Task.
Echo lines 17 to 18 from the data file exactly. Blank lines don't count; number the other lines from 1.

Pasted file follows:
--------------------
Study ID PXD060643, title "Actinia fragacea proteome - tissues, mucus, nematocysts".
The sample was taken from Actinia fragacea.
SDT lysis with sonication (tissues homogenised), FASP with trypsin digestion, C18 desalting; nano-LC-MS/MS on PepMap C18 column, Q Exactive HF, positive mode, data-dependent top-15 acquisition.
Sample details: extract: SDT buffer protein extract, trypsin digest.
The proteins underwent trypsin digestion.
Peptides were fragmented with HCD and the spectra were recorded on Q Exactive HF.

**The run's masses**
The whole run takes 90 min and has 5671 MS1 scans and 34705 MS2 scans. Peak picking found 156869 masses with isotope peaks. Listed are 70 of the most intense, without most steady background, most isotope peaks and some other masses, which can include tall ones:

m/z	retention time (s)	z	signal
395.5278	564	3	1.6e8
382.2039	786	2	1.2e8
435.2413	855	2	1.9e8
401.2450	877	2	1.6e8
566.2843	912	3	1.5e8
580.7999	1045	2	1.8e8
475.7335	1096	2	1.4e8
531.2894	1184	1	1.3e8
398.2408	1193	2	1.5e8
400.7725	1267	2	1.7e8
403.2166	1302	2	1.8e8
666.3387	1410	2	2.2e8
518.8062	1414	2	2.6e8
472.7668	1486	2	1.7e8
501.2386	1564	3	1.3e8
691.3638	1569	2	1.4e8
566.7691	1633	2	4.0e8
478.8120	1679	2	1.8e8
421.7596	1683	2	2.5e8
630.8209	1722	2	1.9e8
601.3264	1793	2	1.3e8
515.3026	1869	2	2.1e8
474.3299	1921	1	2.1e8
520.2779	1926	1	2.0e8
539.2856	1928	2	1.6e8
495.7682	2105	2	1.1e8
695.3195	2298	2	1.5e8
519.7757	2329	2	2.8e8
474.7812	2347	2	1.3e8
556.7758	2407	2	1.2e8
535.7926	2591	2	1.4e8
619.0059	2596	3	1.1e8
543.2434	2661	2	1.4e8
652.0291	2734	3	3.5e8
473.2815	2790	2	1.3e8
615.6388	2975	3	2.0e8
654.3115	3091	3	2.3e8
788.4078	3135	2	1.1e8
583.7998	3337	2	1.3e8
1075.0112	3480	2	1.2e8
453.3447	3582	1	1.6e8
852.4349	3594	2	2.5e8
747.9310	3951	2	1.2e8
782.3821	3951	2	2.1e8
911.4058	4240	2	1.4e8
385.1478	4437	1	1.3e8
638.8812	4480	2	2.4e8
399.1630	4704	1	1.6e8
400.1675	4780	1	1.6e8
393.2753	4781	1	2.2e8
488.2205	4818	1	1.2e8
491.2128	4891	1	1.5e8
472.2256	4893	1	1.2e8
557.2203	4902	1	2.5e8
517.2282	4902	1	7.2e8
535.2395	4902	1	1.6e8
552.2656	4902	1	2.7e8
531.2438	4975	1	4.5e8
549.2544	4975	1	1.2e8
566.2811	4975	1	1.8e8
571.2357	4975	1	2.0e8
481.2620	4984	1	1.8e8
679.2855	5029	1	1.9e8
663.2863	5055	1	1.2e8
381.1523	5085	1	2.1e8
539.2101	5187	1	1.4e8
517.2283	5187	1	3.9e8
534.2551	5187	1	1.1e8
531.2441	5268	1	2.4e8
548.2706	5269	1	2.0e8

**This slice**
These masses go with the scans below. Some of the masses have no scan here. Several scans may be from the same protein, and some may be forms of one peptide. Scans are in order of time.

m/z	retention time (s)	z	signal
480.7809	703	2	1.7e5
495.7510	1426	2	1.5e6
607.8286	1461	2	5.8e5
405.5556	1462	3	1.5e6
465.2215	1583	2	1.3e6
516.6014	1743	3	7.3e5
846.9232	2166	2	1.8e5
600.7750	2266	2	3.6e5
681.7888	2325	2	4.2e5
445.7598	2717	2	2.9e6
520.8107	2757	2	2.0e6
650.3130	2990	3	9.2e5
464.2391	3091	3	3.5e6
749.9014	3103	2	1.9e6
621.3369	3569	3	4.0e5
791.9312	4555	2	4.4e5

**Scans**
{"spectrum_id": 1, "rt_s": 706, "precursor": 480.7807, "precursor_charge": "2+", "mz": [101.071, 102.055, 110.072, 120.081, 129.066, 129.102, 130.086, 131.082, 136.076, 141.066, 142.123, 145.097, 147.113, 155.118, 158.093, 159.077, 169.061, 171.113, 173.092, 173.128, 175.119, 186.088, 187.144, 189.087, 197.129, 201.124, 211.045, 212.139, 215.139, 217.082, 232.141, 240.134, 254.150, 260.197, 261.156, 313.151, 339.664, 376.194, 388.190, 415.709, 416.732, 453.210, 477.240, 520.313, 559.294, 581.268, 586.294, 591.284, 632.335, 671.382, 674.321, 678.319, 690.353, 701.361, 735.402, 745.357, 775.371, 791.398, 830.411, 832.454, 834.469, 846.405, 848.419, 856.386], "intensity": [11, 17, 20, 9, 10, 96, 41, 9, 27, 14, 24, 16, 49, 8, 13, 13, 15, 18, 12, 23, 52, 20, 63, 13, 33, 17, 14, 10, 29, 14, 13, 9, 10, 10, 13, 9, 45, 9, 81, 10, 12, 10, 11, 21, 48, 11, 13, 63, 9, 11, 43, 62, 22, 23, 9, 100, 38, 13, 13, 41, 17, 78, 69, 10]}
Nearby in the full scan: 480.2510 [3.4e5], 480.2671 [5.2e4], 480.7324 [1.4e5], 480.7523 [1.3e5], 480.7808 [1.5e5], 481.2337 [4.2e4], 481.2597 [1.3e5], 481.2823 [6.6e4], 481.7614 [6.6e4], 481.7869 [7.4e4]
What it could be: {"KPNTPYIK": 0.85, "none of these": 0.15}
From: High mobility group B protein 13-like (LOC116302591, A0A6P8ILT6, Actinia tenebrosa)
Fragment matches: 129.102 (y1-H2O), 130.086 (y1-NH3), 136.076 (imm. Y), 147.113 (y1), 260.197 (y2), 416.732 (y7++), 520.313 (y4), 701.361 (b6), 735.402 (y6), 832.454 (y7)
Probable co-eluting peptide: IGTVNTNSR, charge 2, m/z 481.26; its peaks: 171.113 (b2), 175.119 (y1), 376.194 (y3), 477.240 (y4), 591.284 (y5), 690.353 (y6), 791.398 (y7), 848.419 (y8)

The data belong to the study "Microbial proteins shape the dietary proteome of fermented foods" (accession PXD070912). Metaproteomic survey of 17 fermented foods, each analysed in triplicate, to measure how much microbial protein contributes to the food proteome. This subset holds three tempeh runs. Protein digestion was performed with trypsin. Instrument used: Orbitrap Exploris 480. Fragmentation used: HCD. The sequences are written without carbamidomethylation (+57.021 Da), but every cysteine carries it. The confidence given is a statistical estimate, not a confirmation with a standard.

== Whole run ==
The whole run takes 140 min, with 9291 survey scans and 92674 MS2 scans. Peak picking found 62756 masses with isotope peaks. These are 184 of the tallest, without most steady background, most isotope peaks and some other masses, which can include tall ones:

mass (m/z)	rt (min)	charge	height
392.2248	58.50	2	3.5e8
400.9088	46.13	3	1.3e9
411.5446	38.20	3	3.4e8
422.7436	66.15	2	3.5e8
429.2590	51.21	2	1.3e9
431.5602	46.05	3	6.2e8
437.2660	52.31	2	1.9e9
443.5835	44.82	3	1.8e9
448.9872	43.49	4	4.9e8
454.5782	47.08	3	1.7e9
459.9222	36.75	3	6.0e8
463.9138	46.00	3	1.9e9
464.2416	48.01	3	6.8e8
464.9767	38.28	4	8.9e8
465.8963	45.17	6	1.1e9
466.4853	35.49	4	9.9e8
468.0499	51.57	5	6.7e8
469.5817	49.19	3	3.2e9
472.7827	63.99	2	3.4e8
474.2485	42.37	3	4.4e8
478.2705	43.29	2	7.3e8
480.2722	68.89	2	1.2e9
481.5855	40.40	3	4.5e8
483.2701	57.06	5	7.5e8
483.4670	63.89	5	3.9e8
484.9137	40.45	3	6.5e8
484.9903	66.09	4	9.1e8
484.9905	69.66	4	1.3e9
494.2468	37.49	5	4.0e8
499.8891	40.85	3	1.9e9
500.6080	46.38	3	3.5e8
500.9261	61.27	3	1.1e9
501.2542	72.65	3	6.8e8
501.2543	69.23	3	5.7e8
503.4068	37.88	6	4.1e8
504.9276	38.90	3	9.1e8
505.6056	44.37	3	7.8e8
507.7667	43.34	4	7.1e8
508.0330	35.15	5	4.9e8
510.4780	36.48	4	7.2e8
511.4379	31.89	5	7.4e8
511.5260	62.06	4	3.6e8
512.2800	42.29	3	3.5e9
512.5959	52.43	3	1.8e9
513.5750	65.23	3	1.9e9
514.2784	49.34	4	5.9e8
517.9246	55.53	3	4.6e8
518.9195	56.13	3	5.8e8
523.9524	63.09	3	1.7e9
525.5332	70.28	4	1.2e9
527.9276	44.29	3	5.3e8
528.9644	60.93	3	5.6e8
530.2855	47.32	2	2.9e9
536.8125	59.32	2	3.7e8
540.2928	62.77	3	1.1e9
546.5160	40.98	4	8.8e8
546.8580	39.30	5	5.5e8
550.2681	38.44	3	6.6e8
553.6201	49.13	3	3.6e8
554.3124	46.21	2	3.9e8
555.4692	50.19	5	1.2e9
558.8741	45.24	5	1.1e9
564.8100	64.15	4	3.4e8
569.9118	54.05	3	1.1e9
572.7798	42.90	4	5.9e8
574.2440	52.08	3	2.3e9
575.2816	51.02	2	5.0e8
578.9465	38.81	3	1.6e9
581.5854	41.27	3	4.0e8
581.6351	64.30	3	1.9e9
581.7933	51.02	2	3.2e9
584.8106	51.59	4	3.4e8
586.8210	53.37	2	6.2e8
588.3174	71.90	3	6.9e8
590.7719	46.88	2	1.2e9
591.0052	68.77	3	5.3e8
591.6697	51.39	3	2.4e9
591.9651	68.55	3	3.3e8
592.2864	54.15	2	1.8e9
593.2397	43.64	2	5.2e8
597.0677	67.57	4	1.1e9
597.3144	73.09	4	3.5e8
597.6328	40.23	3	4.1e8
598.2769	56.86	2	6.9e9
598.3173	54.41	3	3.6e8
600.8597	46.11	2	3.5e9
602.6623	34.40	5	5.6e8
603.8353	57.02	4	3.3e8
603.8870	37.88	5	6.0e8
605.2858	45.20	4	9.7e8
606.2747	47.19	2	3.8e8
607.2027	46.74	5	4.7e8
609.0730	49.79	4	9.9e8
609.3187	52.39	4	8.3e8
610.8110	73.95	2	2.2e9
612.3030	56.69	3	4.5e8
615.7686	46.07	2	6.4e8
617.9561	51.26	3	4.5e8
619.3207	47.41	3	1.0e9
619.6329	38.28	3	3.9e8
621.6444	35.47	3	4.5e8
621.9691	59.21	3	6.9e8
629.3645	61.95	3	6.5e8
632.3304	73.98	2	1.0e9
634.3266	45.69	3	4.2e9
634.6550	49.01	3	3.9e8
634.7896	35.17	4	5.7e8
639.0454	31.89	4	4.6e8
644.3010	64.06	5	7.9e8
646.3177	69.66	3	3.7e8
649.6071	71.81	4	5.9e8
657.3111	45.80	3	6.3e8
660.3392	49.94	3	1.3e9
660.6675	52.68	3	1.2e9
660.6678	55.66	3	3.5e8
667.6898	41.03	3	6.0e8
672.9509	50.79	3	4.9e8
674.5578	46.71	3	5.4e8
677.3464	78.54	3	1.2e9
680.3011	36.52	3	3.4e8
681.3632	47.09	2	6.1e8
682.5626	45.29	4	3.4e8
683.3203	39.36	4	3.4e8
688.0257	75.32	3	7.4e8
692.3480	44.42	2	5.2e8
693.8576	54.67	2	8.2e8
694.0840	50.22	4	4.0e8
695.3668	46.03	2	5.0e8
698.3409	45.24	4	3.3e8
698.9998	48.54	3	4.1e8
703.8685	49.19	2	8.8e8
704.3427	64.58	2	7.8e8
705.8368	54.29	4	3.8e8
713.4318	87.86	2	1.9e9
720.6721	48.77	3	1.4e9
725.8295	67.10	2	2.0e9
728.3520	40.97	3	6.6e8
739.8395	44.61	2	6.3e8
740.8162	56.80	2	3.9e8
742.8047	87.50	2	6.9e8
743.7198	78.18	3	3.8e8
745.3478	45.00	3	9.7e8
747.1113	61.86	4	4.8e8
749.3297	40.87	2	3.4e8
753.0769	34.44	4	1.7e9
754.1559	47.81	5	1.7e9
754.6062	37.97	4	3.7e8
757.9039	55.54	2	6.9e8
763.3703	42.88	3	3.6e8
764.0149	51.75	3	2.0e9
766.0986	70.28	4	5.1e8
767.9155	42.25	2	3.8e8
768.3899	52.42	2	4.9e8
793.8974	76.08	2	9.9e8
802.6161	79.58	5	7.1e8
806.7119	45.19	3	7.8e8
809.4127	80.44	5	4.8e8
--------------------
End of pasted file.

531.2894	1184	1	1.3e8
398.2408	1193	2	1.5e8